Suguna Rangaswami has been making a variety of dolls since 1970s and plans to do so for as long as she can.

Meet the doll-maker who has made kids smile for over four decades
news Doll-making Saturday, September 03, 2016 - 19:34

If Barbie isn’t your idea of a doll to gift, then Suguna Rangaswami’s creations are not just a visual delight but they’re also quite cheeky and ingenious.

Sample this. When Suguna’s youngest daughter asked her to make superhero dolls for the children she teaches in the US, the Chennai-based homemaker decided to have some fun of her own: the superhero figures are a mix and match. “The trick is to let the children observe and name them as they please,” Suguna says.

Image: Superhero dolls

There’s more. Her fairy tale-inspired reversible dolls.

“On one side is Cinderella in housemaid clothes, and on the other side, she wears a gown,” she explains. She has also made a Little Red Riding Hood reversible doll with the grandmother on side and the wolf on the other. Goldilocks is next on the cards, but is challenging. “It’s difficult to stitch three bears. I don’t want to do just one, it won’t look good,” she insists.

Image: Reversible Cinderella doll

Besides these, Suguna makes stuffed animals, finger puppets, reversible dolls, rugs, rag dolls, and animal cushions. It’s the latter two which are sought after by customers, most of whom are from Chennai. She also gets orders from Bengaluru and Mumbai.

Image: Puppet dolls

“Making dolls is my meditation,” Suguna says fondly. At 77, Suguna is self-assured and laughs easily. But her easy manner only masks the effort she has put into creating her art over 40 years.  

Suguna stitches each doll herself, and has only slowed down a little with age. “It’s the rag dolls which take the most amount of time. I stitch each strand of their hair, their dresses and the like. It takes a minimum of 10 days,” Suguna says.

Image: Rag dolls

Suguna learnt doll-making from Women’s Weekly, a magazine she used to get when they lived in Kolkata. Jayapriya, her second oldest child, recalls that Suguna had been stitching dolls since the 1970s.

“They were everywhere! And of course we ignored them till we moved to Chennai in 1980. That’s when she started making them as giveaway presents for family birthday parties,” Jayapriya recounts.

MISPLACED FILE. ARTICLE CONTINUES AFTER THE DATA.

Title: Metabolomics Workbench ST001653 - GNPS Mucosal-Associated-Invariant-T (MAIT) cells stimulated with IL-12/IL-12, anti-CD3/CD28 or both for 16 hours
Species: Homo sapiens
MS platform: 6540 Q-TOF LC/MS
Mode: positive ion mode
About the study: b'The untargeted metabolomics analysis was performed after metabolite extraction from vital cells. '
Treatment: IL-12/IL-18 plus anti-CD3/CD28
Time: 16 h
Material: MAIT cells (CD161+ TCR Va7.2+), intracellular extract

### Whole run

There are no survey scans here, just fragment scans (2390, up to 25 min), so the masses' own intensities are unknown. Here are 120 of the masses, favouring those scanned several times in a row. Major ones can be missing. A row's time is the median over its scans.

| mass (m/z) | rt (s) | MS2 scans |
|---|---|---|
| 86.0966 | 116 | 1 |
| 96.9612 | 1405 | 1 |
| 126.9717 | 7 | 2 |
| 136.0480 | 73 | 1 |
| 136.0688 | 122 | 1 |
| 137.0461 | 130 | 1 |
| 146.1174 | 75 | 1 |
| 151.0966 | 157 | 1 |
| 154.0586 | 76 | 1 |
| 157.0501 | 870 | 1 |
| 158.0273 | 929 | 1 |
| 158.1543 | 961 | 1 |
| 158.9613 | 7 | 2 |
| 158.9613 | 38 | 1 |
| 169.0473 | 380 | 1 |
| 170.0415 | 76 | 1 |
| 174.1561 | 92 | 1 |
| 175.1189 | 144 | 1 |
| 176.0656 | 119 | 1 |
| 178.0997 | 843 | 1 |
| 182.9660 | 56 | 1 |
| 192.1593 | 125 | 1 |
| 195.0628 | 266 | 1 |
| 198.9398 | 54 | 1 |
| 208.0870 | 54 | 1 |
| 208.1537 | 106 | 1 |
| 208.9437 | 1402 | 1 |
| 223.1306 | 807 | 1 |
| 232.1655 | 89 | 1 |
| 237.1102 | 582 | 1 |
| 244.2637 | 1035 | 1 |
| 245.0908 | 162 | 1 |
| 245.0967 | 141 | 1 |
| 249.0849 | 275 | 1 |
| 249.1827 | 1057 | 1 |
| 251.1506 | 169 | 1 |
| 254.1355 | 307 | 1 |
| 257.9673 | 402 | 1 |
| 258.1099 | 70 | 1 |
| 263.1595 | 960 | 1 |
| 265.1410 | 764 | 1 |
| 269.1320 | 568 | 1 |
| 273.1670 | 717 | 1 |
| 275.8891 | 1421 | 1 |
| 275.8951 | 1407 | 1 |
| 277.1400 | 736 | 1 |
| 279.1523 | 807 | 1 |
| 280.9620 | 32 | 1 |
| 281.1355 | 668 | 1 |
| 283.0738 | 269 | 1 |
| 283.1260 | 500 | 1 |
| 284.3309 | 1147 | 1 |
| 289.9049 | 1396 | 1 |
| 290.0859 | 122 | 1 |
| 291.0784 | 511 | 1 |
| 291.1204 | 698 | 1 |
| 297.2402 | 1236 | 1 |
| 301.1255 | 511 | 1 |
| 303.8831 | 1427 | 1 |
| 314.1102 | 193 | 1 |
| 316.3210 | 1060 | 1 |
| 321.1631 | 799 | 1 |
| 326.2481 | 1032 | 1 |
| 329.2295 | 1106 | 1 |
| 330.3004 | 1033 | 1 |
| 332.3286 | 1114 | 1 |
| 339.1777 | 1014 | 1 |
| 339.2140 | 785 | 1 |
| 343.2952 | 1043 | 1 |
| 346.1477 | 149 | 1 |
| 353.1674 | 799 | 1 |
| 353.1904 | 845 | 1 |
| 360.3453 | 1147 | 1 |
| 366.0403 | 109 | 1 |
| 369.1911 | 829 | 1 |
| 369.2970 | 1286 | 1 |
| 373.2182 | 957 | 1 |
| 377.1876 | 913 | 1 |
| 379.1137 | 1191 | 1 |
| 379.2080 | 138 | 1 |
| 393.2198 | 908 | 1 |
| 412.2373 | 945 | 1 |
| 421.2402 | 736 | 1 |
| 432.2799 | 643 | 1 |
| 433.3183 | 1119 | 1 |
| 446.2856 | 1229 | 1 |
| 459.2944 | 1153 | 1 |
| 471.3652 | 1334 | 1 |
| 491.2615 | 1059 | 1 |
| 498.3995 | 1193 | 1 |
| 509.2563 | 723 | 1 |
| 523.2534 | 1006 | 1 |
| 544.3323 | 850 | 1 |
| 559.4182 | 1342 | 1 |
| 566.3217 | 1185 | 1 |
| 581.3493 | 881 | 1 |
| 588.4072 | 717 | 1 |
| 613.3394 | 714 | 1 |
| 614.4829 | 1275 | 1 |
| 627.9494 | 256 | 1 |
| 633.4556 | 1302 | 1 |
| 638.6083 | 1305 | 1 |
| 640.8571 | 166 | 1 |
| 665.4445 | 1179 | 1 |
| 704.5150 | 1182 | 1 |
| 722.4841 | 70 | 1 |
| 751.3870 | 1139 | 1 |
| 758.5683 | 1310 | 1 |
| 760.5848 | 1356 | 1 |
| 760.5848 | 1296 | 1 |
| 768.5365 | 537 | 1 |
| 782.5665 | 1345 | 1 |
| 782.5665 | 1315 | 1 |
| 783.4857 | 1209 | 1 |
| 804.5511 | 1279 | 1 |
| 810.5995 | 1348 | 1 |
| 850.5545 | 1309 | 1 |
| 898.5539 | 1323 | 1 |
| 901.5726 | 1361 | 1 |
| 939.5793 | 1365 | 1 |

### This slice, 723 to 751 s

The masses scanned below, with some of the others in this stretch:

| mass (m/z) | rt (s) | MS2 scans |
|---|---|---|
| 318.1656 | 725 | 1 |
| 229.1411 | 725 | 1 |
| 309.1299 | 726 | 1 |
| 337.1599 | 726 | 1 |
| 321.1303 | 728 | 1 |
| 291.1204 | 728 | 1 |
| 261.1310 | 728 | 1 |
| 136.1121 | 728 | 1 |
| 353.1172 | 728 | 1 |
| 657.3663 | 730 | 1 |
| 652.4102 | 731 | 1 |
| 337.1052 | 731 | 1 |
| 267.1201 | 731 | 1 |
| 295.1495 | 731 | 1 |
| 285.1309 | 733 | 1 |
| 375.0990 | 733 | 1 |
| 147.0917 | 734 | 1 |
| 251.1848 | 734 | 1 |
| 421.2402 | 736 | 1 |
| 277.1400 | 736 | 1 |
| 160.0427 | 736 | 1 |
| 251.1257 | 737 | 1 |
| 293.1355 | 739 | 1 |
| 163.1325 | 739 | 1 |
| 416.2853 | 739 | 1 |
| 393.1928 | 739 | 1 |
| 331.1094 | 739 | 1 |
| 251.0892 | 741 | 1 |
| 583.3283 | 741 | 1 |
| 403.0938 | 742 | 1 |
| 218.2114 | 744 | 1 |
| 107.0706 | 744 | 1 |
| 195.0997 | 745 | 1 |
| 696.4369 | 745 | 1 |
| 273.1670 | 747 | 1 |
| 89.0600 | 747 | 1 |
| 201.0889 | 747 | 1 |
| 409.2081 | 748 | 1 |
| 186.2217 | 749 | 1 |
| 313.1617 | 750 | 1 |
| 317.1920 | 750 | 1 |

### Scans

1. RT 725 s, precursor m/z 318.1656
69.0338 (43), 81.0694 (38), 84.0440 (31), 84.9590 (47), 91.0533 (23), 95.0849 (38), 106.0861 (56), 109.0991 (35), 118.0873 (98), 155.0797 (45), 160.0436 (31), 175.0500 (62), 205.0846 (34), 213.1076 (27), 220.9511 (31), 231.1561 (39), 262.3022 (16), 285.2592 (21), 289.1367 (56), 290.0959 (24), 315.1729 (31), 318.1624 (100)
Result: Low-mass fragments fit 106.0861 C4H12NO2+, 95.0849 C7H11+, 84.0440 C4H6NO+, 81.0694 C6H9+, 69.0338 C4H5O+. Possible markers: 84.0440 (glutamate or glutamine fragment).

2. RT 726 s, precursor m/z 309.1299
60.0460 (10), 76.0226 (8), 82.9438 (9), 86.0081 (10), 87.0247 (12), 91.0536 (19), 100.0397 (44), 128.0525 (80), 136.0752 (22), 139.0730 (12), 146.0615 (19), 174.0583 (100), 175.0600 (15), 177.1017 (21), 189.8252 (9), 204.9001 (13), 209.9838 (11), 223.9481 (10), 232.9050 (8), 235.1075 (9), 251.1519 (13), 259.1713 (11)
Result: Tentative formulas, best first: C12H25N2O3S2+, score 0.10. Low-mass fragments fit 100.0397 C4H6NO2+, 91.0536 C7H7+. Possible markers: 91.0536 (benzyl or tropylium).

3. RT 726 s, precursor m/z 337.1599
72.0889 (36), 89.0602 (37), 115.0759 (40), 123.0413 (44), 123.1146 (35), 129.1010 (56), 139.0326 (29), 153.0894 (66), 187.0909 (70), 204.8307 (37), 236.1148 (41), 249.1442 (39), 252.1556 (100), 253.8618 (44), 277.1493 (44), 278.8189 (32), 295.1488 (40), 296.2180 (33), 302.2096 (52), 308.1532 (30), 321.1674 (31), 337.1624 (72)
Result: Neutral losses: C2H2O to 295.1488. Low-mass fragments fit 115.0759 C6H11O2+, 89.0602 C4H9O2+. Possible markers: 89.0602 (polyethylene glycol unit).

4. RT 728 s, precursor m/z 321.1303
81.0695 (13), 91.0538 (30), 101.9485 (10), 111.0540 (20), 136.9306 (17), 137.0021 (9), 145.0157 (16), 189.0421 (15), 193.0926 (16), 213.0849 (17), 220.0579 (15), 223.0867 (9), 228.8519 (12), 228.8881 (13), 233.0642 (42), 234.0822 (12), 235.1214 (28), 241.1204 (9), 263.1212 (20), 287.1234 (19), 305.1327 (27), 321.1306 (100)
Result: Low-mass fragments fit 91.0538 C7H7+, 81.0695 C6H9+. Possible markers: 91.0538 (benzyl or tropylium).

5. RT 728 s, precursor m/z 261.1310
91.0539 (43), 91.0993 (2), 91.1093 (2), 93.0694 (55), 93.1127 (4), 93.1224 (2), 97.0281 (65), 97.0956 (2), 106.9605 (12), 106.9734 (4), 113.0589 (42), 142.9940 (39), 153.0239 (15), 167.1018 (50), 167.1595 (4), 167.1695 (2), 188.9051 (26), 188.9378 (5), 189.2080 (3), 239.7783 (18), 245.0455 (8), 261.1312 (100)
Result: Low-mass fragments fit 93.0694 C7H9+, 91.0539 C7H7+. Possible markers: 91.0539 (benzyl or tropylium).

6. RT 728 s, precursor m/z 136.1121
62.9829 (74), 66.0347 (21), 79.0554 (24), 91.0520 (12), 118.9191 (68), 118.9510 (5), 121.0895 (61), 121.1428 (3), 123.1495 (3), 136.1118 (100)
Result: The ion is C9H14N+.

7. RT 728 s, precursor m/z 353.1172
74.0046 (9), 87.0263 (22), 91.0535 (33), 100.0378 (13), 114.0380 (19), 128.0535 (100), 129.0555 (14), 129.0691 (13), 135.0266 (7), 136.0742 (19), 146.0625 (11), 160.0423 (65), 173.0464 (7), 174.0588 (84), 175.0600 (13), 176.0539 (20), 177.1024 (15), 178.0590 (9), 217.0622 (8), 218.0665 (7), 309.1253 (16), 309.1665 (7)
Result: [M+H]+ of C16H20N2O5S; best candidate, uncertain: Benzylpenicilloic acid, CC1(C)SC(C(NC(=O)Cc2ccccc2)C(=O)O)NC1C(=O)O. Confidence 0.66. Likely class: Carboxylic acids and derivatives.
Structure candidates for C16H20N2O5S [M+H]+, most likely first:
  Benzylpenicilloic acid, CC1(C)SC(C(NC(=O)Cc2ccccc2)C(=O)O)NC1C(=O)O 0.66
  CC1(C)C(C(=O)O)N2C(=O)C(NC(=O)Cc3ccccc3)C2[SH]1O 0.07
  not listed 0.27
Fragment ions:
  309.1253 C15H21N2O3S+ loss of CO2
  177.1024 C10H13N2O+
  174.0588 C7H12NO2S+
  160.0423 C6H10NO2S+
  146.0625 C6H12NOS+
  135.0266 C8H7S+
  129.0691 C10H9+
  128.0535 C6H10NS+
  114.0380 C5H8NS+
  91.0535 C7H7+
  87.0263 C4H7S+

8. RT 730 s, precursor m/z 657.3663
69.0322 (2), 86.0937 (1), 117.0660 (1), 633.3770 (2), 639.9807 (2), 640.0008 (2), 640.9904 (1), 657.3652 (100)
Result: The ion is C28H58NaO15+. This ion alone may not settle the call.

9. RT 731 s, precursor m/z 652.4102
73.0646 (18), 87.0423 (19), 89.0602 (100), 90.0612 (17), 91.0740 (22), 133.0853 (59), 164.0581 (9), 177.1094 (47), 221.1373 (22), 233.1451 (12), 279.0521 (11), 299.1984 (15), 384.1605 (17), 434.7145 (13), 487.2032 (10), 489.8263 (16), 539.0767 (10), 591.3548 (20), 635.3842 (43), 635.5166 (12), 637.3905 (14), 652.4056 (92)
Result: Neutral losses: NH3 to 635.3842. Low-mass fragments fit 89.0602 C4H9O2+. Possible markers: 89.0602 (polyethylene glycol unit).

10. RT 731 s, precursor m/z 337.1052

“She’d make all these little stuffed animals before. Most of the children in the family have gotten her dolls. Even today, none of them have come apart because she makes them with so much love and meticulousness. She chooses each fabric, each little element herself,” says Jayapriya.

Collage: Animal cushions, snakes and ladders rug, Suguna (bottom right)

It was always important that the dolls have “sweet” faces. “Many dolls and teddy bears I see are cute and cuddly, but they have mean eyes. My mother would always use soft blush patches for the cheeks. She’s so calm and happy when she sits with a doll every night, after her nightly game of online scrabble that is,” she adds.

In 1980, Suguna began to pursue doll-making more commercially with her friend Sarada. She held her first exhibition at CP Arts Center, Mylapore, the following year. But she didn’t turn it into a full-fledged business. “I am more of a housewife. Family has always come first for me and I have no regrets about it,” asserts Suguna. “But now that my kids are all settled, I’m more recognizable,” she jokes and chuckles.

Until three months ago, Suguna was making dolls for two shops (one in Chennai and one on Bengaluru) but both closed down. She now takes only private orders and showcases her work in exhibitions. But she’s had to reduce the work orders due to her jam-packed schedule.

Suguna lives with a full-time house-help in Chennai, and when she’s not visiting her five children, she has other things to keep her occupied. “I play scrabble with my daughter and sister-in-law here, visit my friends, go to religious meetings and hold chanting sessions at my place. I’m fully occupied, there’s no time at all!” she laughs.

Suguna’s doll-making schedule is booked solid until November. “And I plan to do this for as long as I can,” Suguna says.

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